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Table Of Contents  The TCP/IP Guide
 9  TCP/IP Lower-Layer (Interface, Internet and Transport) Protocols (OSI Layers 2, 3 and 4)
      9  TCP/IP Internet Layer (OSI Network Layer) Protocols
           9  TCP/IP Routing Protocols (Gateway Protocols)
                9  TCP/IP Interior Routing Protocols (RIP, OSPF, GGP, HELLO, IGRP, EIGRP)
                     9  Other Interior Routing Protocols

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The HELLO Protocol (HELLO)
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TCP/IP Gateway-to-Gateway Protocol (GGP)
(Page 2 of 2)

Propagation of Routing Table Information

One interesting difference between GGP and RIP is that in GGP, networks and costs aren't sent in pairs. Instead, a GGP router sends its routing table in groups. If it has three networks it can reach at a cost of 1 it sends those in a group with distance value 1, then if it has a few at a cost of 2 it sends those in a group with distance value 2, and so on. Another difference is that GGP Routing Update messages are acknowledged. Each Routing Update message is sent with a sequence number, which is used to ensure that out-of-date information is not propagated. If the Routing Update is received and has a new sequence number (indicating that it is recent information), the router processing it sends back a GGP Acknowledgment message back to the originator. If the sequence number indicates the message is stale, a Negative Acknowledgment is sent instead and the message discarded.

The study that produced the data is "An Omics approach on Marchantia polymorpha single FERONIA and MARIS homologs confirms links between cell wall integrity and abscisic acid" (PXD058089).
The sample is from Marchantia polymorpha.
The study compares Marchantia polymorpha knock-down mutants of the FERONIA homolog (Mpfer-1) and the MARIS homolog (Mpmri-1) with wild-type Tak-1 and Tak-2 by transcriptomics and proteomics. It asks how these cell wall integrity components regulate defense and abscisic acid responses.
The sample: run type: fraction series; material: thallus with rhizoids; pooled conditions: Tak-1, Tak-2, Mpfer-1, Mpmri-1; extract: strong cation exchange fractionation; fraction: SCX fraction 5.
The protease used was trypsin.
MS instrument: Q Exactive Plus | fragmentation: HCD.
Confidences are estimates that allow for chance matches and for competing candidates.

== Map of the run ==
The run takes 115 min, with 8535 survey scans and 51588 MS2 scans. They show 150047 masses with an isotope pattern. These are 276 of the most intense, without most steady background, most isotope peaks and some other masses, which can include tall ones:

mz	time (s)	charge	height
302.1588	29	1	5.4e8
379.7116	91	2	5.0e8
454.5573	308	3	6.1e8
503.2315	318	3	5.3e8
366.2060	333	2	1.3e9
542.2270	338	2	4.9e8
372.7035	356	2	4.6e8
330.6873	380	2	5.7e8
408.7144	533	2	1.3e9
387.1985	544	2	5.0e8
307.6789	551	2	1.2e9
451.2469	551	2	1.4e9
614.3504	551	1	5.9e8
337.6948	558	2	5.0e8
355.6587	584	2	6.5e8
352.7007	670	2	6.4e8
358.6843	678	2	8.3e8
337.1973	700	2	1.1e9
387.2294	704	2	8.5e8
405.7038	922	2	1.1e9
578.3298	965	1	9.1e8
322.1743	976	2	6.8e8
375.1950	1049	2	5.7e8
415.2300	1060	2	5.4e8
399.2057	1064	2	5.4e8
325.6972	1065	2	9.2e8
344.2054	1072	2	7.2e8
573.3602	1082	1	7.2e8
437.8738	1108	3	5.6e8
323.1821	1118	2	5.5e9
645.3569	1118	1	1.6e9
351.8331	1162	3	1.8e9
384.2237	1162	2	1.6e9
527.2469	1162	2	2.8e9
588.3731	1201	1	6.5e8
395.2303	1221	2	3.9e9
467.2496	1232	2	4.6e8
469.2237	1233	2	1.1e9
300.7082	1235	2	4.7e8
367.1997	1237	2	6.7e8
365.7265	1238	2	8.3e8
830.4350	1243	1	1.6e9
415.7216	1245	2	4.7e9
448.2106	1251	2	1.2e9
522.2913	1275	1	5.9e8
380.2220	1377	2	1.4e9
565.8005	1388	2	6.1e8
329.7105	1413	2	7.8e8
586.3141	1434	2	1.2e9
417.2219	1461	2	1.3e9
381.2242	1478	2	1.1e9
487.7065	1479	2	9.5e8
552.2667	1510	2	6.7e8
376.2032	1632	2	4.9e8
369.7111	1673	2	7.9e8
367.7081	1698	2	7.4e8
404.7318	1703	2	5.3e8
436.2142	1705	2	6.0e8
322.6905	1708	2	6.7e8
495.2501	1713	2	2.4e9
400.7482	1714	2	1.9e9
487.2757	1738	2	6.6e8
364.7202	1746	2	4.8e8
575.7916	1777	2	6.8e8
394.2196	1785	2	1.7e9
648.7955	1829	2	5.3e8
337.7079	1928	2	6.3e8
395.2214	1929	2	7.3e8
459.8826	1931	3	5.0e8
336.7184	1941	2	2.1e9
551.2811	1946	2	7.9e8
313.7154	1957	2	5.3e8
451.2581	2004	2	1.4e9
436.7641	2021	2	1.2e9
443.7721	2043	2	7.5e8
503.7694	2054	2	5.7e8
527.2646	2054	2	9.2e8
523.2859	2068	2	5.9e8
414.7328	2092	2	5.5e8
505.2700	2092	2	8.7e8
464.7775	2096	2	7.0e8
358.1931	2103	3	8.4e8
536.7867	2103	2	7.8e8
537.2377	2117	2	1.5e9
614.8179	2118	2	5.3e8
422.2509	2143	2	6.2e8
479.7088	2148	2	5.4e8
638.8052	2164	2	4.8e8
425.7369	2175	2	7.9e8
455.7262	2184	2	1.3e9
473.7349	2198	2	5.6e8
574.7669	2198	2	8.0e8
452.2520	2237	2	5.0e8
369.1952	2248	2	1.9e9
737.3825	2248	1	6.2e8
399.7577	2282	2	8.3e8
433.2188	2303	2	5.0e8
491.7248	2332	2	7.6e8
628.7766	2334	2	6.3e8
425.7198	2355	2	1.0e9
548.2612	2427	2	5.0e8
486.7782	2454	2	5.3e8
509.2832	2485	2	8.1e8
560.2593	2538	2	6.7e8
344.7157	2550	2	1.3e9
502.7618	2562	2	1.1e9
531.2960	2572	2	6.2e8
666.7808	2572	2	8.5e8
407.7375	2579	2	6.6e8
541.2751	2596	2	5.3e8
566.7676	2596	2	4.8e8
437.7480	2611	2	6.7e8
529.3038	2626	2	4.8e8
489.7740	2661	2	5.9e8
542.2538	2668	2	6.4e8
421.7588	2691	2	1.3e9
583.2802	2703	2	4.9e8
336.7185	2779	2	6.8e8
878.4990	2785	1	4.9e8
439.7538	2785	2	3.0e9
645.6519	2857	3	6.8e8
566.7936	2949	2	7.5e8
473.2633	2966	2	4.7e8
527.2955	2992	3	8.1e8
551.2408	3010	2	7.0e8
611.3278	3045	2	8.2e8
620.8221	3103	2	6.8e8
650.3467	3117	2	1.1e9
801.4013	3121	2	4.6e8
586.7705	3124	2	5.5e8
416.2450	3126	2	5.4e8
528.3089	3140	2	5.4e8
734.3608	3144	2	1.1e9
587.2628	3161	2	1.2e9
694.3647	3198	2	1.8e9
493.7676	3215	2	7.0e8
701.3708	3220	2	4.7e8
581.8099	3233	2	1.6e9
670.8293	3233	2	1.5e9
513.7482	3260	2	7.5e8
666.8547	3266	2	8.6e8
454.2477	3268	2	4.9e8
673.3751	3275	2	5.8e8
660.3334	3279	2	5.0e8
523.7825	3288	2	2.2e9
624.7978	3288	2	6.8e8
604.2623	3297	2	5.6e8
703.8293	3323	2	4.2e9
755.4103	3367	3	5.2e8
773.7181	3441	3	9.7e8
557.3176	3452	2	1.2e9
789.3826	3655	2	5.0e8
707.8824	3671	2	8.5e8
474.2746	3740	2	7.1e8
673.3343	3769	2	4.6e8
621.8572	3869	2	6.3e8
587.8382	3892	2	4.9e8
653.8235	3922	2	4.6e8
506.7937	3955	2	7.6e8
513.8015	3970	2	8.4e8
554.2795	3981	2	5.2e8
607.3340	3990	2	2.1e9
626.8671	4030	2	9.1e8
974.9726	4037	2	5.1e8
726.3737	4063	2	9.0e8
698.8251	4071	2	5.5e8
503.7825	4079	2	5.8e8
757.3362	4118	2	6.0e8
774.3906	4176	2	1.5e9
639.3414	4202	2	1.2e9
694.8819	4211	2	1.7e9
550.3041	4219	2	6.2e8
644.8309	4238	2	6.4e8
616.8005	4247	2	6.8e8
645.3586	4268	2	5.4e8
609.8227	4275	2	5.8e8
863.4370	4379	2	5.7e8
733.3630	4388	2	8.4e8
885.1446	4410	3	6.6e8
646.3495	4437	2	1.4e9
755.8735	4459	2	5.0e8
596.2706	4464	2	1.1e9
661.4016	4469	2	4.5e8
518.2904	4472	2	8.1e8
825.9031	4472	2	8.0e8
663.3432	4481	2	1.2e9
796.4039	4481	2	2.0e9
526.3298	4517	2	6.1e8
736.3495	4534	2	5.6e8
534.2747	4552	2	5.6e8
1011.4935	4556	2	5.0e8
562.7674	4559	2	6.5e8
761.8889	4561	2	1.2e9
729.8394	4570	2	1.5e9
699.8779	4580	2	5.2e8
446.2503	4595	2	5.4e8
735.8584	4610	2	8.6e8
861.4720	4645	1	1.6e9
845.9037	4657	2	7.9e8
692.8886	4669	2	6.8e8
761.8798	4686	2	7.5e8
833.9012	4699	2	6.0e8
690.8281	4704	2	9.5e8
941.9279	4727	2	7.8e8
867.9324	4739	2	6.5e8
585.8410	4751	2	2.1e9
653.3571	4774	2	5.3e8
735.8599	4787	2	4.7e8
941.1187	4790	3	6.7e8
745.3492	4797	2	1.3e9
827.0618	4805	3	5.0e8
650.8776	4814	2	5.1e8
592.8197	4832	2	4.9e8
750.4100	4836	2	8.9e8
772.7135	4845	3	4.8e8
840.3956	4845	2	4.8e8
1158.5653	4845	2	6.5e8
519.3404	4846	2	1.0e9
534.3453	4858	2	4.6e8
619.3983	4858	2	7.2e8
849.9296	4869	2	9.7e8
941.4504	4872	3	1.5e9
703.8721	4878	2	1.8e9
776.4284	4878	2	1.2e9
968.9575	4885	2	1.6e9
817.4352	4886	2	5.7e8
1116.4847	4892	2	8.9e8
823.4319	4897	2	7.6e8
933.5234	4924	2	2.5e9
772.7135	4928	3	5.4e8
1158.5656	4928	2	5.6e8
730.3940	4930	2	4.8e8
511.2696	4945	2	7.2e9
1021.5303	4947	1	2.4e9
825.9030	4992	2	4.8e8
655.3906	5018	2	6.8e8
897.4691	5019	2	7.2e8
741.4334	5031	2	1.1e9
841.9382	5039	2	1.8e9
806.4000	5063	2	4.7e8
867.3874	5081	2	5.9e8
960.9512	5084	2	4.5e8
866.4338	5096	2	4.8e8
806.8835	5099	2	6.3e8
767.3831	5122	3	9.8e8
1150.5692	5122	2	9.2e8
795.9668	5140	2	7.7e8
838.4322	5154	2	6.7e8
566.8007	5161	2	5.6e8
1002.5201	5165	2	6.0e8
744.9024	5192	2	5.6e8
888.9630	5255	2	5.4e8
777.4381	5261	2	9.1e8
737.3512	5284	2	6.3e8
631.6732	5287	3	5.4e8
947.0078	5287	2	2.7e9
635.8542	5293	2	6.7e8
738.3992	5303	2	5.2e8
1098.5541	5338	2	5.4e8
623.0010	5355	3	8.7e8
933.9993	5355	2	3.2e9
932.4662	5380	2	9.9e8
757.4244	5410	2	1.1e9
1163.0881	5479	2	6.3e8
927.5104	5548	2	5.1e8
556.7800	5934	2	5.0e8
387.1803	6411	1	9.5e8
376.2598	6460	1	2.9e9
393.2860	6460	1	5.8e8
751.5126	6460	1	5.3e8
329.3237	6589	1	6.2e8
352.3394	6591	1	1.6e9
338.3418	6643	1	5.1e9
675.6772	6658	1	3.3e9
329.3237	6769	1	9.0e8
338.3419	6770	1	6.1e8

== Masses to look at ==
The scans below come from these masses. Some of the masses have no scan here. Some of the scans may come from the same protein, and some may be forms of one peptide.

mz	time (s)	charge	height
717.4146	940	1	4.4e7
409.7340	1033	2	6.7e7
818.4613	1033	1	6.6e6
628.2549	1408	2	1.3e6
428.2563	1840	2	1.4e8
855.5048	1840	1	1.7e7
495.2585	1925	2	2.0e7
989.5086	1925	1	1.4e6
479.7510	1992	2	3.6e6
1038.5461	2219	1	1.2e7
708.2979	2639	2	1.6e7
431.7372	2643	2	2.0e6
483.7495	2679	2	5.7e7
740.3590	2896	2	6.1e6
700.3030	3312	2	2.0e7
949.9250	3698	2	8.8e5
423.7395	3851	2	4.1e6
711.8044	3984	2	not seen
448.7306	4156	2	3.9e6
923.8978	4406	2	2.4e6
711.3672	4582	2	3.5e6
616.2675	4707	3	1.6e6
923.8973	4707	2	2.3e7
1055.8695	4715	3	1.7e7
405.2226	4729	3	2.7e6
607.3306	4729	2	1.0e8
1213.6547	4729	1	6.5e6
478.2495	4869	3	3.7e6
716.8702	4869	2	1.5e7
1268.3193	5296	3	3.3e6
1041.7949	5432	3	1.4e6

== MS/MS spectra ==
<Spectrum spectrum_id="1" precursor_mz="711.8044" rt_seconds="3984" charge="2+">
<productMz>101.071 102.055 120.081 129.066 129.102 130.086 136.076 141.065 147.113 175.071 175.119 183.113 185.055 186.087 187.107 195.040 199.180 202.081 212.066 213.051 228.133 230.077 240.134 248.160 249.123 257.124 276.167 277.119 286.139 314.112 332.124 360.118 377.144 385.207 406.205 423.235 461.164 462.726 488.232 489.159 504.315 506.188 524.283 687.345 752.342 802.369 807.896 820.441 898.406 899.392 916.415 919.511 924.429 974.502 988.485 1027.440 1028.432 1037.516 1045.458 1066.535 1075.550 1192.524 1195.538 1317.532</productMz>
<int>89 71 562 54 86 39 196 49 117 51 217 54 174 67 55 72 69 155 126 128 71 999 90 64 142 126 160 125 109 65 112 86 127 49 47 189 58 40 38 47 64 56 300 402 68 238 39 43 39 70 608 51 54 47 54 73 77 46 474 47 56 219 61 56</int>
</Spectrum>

As a distance-vector algorithm using hop count as a metric, GGP shared most of the same pros and cons as RIP. It had simplicity on its side, but had various problems such as slow convergence and issues such as the “counting to infinity” problem. GGP was a much more rudimentary protocol than RIP, however, and did not include many of the features included in RIP to handle such issues, such as split horizon. GGP was also limited to unsubnetted classful networks, due to its age.

Current Role in TCP/IP

When Internet architecture moved to the use of autonomous systems, GGP was obsoleted. While it was an important part of TCP/IP history, it is today not formally considered a part of the TCP/IP protocol suite.

Key Concept: The Gateway-to-Gateway Protocol (GGP) was used to communicate route information between core routers on the early Internet. It is a distance-vector protocol that operates in a manner very similar to RIP. Each router periodically sends out its routing table to neighboring routers, so each router can learn the cost, in hops, to reach every network in the autonomous system. GGP is now considered a historical protocol and is no longer part of TCP/IP.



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Other Interior Routing Protocols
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Next Page
The HELLO Protocol (HELLO)
Next Topic/Section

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